Shivering on the 49th Parallel
Tuesday, 20 March 2012
First post of the new year! also can't be arsed to install WL Writer so doing this in the web form. blech. :) One of my "projects" for 2012 is to suss out DirectAccess, a transparent "VPN-less" secure connection back to the mother ship from a roaming corporate laptop. On paper it sounds pretty good, but from a demonstration point of view, it ranks up there with watching grass grow or paint dry. When set up and configured, a laptop (or desktop I suppose) out of the office and off the corporate network can access network resources behind the firewall. Going the other way, IT can centrally control corporate laptops out in the field via Group Policy, WSUS and other technologies. To give a demo, you'd take your laptop off-campus, fire it up, log in... and... use it... not much of a demo :) the stuff going on behind the scenes is interesting, but not for the average person. My engine, however, gets running. I ordered up an HP Microserver last month to try this out on. I suppose I could have installed 2008 R2 on any old computer kicking around, provided it had two network ports on it, but I also wanted to do a hands-on with this little server. The HP Microserver is ridiculously cheap for what it is: an HP ProLiant server. it's about half the size of a breadbox and has four non-hot-swap SATA drive bays, two memory slots, a PCIe x16 and and a PCIe x1 half-height slot, a 5.25" drive bay for an optical or tape drive and one large low-rpm fan on the back so it's really quiet. All that for about $400. I bumped up the price somewhat by doubling the RAM and adding a server NIC card to get a few more network ports on it, but it was still under $1000. Putting a copy of Windows Server on it is where most of the expense comes from. Since this is a test, I put a TechNet/MSDN copy on it and fired it up. There are a lot of pre-requisites for setting up DirectAccess including a good CA/PKI setup, and probably the most difficult part: 2 consecutive public IP addresses that don't end in 09-10. I've got all that covered now, so my next step will be to make some changes to Active Directory, my edge firewalls and then I can try it out!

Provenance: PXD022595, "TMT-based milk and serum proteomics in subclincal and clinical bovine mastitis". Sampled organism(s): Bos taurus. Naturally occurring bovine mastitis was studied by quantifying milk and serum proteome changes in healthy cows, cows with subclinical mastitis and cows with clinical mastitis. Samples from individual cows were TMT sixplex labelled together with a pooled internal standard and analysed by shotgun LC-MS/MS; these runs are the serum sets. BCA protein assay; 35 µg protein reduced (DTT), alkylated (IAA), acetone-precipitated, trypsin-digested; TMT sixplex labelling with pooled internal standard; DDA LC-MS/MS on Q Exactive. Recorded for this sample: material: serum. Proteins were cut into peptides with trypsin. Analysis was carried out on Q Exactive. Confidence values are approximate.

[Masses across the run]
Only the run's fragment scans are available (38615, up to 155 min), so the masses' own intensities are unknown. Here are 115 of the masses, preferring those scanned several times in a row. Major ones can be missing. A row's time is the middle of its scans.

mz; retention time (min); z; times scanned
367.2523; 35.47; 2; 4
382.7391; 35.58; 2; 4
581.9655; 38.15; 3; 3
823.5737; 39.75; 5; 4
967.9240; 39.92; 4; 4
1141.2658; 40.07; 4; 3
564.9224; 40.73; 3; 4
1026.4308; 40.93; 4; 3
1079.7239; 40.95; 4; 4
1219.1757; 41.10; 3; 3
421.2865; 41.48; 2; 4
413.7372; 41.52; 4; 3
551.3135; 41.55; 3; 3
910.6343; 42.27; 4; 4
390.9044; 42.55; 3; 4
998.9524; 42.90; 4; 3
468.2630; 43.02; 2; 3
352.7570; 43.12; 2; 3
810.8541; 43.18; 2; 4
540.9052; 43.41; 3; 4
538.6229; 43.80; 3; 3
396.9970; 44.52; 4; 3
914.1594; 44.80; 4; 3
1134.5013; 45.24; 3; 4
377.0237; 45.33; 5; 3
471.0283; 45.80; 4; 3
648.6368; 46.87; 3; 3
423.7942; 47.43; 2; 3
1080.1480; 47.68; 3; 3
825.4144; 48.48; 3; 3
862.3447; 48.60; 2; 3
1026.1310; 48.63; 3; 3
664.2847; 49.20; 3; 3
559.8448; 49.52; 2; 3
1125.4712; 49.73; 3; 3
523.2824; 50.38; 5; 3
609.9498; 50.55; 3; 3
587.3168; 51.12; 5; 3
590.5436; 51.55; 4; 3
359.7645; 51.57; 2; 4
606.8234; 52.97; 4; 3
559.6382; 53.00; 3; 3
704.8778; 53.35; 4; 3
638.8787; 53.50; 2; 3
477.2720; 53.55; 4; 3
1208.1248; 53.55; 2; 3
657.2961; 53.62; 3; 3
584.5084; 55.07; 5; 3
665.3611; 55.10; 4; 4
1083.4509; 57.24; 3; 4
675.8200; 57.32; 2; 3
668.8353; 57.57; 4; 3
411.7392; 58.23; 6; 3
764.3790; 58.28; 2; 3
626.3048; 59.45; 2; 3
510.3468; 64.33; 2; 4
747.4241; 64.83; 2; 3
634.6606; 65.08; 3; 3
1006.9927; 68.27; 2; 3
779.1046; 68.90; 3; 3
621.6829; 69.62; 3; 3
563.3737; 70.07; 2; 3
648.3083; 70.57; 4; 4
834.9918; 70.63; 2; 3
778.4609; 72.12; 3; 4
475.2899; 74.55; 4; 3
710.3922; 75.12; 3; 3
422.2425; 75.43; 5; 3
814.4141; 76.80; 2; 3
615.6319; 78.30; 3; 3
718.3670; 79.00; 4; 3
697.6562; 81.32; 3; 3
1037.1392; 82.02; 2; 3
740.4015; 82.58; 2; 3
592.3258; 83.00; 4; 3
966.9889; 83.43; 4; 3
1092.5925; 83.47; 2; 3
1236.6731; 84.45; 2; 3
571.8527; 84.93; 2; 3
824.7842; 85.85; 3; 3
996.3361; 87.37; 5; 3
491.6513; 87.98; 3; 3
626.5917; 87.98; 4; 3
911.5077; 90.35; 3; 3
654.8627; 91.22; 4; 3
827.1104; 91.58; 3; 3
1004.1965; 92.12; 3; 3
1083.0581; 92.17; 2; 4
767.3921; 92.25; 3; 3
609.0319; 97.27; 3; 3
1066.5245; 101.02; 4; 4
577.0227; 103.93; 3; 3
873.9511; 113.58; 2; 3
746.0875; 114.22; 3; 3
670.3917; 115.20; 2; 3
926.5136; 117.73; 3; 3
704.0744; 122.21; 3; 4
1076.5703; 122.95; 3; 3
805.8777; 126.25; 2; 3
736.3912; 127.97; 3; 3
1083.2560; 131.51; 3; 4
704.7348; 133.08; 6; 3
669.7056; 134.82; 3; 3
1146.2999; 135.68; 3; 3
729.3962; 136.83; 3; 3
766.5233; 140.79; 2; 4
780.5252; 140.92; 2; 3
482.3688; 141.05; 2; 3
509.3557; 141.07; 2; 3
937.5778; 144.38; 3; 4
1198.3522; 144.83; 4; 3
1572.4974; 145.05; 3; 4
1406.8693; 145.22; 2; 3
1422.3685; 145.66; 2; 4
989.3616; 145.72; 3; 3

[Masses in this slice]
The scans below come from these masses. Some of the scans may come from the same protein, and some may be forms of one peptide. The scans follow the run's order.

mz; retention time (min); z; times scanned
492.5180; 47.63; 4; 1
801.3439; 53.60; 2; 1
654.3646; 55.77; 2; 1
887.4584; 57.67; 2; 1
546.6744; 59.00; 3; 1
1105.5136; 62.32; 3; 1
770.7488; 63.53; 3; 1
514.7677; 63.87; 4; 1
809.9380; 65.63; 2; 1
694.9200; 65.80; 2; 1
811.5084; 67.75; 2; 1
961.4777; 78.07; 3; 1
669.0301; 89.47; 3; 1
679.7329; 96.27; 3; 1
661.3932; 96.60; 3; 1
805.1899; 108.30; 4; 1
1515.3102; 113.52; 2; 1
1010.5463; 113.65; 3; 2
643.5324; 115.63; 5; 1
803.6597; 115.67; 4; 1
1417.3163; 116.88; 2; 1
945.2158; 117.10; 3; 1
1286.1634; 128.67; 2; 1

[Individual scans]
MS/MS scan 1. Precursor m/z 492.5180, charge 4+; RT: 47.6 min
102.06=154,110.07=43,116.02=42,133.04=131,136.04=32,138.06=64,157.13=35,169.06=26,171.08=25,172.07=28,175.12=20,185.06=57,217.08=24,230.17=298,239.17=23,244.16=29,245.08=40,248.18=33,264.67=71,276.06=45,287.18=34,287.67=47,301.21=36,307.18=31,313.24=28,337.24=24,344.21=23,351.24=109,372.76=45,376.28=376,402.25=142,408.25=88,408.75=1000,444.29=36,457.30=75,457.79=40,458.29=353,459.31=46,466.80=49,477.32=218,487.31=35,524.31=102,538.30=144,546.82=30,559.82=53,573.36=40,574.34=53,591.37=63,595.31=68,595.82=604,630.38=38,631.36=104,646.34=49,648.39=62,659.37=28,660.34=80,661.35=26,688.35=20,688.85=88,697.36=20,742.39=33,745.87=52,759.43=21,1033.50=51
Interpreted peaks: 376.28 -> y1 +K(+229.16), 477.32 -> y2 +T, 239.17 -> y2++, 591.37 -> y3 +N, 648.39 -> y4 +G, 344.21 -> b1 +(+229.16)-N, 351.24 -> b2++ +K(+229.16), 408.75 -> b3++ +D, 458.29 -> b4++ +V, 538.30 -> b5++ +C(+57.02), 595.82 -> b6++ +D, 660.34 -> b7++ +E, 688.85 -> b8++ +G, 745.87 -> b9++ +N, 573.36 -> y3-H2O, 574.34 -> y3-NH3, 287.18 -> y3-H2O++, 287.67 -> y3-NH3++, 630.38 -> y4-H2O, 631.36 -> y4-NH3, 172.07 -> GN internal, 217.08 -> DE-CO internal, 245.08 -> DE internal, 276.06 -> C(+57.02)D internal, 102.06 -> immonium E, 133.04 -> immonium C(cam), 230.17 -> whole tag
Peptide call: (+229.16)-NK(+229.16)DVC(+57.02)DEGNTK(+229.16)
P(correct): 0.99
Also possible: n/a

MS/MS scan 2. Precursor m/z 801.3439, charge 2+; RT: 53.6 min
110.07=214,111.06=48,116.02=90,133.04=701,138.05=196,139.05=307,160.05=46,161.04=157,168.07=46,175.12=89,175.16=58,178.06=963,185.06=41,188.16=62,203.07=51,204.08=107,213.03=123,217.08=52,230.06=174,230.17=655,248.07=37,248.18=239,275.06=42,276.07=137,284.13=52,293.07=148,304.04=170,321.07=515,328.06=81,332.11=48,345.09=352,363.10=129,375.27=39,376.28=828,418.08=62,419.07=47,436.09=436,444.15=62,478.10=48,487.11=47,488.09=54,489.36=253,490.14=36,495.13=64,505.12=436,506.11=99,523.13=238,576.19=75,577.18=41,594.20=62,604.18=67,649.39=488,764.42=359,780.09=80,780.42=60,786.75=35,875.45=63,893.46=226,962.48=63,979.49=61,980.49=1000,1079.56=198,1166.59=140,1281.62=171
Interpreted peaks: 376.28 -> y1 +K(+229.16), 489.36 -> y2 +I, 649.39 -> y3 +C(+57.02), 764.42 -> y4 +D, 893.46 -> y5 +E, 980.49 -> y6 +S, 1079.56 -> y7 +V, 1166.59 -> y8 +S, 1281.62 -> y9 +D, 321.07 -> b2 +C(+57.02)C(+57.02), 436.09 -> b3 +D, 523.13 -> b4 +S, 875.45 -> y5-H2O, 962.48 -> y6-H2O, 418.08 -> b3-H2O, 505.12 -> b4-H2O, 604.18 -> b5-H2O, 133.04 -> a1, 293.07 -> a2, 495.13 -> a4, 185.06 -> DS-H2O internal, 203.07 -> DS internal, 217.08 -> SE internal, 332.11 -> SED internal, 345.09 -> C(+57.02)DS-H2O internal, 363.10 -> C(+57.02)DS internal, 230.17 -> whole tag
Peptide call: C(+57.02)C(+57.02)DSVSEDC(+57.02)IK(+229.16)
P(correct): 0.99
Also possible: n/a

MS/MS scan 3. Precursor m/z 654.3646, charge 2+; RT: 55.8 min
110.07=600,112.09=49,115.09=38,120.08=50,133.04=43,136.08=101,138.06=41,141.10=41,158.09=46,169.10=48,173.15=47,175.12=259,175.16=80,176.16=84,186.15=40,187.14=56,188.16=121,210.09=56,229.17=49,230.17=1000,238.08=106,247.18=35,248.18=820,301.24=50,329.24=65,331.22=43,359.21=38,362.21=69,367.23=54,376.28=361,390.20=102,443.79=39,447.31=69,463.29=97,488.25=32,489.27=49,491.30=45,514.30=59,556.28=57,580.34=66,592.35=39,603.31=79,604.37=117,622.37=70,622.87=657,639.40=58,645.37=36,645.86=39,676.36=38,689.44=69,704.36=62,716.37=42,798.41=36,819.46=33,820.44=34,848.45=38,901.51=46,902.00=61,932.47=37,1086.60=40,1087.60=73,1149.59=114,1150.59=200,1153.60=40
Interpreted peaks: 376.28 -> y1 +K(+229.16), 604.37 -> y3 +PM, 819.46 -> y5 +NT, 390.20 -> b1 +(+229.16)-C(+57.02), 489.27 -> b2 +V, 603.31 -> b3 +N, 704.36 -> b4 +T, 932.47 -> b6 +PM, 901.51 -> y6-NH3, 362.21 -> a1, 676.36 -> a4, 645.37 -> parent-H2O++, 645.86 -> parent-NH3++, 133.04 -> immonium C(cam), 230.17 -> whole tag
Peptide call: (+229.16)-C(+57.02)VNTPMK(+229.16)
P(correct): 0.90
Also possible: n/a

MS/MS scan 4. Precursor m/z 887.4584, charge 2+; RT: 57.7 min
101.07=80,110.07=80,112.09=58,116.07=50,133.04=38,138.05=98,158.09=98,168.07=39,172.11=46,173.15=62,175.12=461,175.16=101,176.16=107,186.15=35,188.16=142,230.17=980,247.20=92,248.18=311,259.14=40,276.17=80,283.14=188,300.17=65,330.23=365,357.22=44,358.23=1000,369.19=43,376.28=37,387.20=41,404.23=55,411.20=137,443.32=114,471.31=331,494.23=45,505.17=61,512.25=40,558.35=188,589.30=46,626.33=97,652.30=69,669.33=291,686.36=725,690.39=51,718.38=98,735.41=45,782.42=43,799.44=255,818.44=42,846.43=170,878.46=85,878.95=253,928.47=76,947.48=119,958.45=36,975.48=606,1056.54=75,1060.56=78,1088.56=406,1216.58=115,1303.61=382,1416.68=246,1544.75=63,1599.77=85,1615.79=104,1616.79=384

Tuesday, 20 March 2012 08:28:53 (Pacific Standard Time, UTC-08:00) | Comments [2] | Active Directory | Hardware | Microsoft | Networking | Servers | Windows#
Thursday, 08 September 2011

Well this is interesting. First of all, do not move any vhd or avhd files around, whether your guest VM is running or not.

I came back from a week’s vacation to find that my VMs were pretty much all broken. Awesomesauce. What happened was that the server that I run SCVMM on is also the Backup Exec server, and due to a mistake by some end-user, the size of the weekly backup jumped about 600gb and the backup2disk folder ran out of space and halted all backups. All the Virtual Machines paused themselves too because the host was out of hard drive space.

To alleviate the situation, a co-worker found 100gb or so of files in a “snapshot” folder under the VM’s folder and moved them elsewhere. What he didn’t know or realize was that these VM files have very specific ACLs that are tied to a username called NT Virtual Machine\{SID}.

When you move a file in Windows, if you’re copying on the same volume (say from My Pictures to My Pictures\vacation 2011) it will take it’s permissions with it. When you move a file to a different volume (to a D drive, or a flash drive or a network drive) it will inherit the permissions of it’s new home. Normally that’s a good thing, but for these snapshot files, it’s a bad thing. a very bad thing.

I discovered this when I found & moved the files back to where they were. The VM still would not start up and was giving all kinds of cryptic errors. unable to mount, unable to start virtual controller, things like that. I should have made a note of the exact errors and put them here for people to find, because figuring out what to do was a bit of a pain. Ultimately I found a KB article that described how to re-set the permissions and re-assign full control to the NT Virtual Machine\GUID user to the folder and then each of the avhd files directly using your favorite tool and mine: icacls.exe

This allowed the machine to re-start up and everything seemed to be OK so after 24 hours I thought I’d figure out how to get rid of those snapshot files and free up that space “the right way”. The first problem was that I did not have any snapshots of this VM, so how could I have snapshot files??